So there you have it. Cool. Perhaps, like a musical theme, a poetic one needs variations, too, to give its all? I am sure there could be many more versions: Perhaps you would like to make this poem your very own by translating it, instead of entrusting it to an old fogey like me?
You first want to know which of my versions is "the correct one"? Oh brother! So you want to know which one of my coat tails to ride on? Well, you see, a translator must be able to exist in different epochs. That is part of his job description.
Poetry, most of it anyway, has a narrative. Just like history. Much of History is His-story. (Nowadays it's an Her and-His story, of course.) But stories, stories they all are. They have to. And while certain things in history rarely change - such as the dates of battles or the names of kings - the way we read and feel epochs changes with the epochs themselves, i.e. with us. Tempora mutantur et nos mutamur in illis, says the poet, 'the times change and we change with them'. And the words of poems, once written, are similarly pretty firm, but the way you read them and feel them changes with yourself and your time... Compris?
But what if you consider yourself an American and a realist, in history and poetry? Ok, then: How did the Americans read the American-Indian Wars a hundred years ago, and how do they read them now? Because, mind you, what was sayable then is not sayable now - and the other way around. Definitely. It defines American society. See what I mean?
[I could give you a few more examples, but they would become increasingly gruesome and I am much too fond of the good American people to do a thing like that. Besides, Americans are not exclusive in their behavior: I could list other countries that are far worse. I just wanted to make a point about poetry. Or history. Or, really, the malleability of the human brain and the resulting malaise of the human mind.]
So, sorry, you will have to learn German for the sake of wandering through Hesse's fogs. But not only that. You will then have to forget all that the term "German" means to you. I mean, really means. Mean, right? And then, for my part, I shall have to forget Hesse's time and Hesse's personality, not to mention my own. Finally both of us will have to make a stand on Hesse's words (as they now stand). But then, Heureka!, dear Reader, then and only then might we be able to have a productive conversation. One in which we could disprove Hesse's contention that "Each is alone". And what do you figure are the chances for that?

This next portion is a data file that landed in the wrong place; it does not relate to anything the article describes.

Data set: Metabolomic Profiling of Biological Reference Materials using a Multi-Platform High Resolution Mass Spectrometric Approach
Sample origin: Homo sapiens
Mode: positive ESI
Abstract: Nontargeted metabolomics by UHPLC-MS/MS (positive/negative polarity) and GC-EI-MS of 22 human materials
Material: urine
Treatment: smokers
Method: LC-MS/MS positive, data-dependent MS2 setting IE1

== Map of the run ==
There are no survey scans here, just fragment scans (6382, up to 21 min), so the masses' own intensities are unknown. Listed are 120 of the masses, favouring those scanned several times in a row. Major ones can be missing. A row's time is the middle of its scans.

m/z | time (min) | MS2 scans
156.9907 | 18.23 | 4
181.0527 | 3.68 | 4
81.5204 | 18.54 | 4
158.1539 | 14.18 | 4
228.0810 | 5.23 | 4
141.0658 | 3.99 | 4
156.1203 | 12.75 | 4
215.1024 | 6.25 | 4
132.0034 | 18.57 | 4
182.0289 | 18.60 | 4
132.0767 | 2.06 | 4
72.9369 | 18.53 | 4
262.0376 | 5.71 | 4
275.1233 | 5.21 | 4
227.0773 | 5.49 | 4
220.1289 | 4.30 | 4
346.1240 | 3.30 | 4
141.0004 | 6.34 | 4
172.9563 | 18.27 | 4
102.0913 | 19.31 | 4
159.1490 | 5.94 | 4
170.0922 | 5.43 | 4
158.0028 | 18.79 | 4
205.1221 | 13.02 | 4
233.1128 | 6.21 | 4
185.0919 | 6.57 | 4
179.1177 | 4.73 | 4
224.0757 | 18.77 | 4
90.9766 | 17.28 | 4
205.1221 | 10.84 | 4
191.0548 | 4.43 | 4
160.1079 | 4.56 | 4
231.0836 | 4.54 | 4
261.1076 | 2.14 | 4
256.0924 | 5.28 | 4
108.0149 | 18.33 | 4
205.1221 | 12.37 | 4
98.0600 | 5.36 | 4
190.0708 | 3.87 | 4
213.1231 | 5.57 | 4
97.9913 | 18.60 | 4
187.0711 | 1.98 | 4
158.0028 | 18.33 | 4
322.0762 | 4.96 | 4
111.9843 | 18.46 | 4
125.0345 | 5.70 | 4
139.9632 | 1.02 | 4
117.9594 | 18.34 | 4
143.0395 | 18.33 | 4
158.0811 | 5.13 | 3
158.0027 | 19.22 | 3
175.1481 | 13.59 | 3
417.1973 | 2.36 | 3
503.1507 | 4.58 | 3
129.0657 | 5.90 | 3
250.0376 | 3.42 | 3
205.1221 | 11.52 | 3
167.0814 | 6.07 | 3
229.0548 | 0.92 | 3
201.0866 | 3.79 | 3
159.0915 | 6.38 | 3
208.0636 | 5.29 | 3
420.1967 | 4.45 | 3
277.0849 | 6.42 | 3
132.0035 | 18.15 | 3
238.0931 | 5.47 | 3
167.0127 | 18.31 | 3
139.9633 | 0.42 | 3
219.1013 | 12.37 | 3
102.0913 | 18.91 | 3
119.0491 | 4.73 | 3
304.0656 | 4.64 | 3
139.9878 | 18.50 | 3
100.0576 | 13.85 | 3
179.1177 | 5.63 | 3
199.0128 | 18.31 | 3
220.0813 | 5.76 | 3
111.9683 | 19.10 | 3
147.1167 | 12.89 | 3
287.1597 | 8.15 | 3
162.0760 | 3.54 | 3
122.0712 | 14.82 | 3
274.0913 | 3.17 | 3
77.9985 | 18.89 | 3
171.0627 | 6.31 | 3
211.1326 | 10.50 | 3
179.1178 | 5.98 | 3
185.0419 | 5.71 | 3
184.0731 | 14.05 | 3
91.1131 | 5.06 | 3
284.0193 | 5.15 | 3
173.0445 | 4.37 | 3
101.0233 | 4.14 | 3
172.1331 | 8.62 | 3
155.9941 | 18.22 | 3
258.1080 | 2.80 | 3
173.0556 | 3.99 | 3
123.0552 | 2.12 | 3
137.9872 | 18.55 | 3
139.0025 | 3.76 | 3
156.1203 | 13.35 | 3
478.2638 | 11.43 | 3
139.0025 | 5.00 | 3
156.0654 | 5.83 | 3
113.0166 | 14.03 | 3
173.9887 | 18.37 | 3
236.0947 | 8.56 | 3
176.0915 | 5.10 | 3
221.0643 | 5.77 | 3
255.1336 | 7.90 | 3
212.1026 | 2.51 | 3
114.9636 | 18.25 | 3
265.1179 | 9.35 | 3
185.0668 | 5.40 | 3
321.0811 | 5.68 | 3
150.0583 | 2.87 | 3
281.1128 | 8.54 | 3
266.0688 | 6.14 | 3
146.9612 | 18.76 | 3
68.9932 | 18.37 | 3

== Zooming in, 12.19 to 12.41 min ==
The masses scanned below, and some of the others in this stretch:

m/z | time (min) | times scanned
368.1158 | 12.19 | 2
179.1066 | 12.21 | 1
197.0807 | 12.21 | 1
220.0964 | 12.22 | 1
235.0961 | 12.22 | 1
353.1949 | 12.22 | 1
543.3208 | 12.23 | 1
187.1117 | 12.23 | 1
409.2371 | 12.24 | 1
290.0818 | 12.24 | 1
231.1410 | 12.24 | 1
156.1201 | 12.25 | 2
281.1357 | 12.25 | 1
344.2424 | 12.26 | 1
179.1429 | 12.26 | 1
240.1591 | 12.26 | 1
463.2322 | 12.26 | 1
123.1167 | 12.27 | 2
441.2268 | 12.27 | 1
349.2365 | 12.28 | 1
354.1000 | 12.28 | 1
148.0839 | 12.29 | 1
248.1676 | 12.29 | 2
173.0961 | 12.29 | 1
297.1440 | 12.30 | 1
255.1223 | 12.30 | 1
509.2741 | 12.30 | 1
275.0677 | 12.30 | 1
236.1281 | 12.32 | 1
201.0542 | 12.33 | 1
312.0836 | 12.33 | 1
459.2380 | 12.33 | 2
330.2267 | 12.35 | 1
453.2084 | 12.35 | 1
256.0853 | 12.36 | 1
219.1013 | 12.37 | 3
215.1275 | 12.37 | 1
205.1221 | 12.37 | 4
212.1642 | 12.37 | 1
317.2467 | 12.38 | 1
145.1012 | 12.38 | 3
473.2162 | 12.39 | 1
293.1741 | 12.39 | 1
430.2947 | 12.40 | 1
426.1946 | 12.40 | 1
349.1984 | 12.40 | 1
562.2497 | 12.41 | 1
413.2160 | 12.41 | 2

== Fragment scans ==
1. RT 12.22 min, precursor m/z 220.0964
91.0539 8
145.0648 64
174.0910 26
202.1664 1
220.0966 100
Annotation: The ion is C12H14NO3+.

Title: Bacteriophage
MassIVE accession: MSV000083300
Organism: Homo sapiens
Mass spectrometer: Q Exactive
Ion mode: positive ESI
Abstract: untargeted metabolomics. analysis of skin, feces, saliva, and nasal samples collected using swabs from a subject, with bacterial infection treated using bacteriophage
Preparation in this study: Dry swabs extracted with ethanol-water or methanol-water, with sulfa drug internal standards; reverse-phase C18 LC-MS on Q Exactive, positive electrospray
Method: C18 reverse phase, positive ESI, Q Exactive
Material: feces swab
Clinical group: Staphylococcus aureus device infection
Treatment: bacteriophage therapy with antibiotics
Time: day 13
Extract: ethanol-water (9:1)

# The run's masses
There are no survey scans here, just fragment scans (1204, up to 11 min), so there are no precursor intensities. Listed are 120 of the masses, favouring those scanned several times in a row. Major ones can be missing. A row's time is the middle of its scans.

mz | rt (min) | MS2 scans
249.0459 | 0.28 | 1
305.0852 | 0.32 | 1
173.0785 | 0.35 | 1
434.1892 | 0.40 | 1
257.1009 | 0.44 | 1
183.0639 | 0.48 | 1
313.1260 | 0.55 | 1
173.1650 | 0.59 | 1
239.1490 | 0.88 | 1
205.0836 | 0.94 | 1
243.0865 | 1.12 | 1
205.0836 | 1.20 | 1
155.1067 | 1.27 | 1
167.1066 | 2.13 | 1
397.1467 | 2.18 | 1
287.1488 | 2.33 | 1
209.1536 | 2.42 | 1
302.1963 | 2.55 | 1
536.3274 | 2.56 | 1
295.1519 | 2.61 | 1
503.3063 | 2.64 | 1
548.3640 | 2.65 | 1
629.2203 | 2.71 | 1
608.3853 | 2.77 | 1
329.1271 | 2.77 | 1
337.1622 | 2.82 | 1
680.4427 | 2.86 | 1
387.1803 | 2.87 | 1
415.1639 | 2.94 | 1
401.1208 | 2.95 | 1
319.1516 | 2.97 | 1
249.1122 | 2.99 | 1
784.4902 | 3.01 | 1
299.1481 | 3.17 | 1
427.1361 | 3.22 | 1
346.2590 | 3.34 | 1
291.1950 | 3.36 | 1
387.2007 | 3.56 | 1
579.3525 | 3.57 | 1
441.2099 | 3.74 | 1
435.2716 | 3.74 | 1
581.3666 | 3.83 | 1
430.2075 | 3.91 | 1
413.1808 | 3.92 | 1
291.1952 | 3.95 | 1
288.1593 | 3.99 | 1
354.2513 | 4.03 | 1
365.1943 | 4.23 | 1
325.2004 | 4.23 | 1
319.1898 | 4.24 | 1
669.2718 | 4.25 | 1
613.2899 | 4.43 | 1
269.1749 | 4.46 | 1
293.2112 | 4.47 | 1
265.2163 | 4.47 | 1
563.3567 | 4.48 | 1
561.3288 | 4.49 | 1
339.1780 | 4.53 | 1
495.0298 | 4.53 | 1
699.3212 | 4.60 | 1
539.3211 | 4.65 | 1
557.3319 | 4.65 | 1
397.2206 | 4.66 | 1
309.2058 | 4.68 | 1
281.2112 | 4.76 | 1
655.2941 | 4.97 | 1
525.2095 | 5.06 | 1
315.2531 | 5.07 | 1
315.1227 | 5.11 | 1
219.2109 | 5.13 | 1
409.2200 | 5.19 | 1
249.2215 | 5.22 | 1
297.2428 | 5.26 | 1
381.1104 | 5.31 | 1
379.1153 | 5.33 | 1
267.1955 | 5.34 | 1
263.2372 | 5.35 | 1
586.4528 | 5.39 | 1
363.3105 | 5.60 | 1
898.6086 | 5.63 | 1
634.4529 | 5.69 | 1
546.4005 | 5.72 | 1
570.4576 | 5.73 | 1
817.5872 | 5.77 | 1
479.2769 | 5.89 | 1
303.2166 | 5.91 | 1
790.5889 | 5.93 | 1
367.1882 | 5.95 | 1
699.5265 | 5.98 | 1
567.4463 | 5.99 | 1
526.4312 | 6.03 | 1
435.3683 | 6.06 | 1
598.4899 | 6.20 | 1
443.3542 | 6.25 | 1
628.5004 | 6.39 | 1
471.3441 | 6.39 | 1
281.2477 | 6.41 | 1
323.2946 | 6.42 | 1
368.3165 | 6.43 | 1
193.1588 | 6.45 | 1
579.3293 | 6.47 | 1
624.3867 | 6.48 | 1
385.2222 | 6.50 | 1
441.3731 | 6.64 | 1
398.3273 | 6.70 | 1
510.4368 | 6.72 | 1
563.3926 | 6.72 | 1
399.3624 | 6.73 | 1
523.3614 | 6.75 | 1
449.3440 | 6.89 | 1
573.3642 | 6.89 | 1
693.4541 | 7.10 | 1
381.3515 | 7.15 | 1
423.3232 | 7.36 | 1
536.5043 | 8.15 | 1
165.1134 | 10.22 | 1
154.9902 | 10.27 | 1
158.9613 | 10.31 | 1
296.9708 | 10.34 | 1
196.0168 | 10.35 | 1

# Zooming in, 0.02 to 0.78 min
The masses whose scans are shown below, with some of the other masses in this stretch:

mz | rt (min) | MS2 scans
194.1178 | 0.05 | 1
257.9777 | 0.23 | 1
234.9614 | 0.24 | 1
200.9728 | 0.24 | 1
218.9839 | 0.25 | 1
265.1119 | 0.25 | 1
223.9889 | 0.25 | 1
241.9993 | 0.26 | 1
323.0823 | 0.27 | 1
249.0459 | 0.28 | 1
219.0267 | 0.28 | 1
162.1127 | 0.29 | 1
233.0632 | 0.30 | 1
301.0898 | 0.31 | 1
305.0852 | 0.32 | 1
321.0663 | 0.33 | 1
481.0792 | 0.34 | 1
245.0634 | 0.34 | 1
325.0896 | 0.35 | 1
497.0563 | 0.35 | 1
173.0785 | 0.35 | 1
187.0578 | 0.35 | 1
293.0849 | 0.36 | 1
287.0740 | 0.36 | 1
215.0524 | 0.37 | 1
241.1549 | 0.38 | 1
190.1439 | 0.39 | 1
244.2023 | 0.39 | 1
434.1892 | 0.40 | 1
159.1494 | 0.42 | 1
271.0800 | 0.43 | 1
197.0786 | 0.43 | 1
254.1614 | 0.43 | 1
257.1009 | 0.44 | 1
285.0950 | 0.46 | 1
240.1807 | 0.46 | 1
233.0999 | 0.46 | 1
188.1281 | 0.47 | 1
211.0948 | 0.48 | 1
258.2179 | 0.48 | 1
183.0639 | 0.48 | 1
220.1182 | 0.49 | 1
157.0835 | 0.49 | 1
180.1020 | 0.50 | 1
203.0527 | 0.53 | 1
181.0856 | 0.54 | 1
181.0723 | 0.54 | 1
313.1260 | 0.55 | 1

Later (September 2009)
Dear Reader, I must confess to correcting two "copy-paste"-imported typos in Hesse's poem: In the original post, his "licht" was incorrectly cited as "Licht", and his "Dunkel" as "Dunkle". Sorry about that — it was entirely my fault for not checking!
Herr Dipl.-Math. Wolfgang Gleiser fortunately saw the error of my ways and kindly took the time to let me know. I am sending him a big Dankeschön! (Go and do likewise says the Good Book to my cherished readers!)
As I commented earlier on, additions to my webpages usually cause collateral damage, i.e. they induce further comments, if not changes to the translations — and not always for the better, I must admit. But that's the way my cookie crumbles.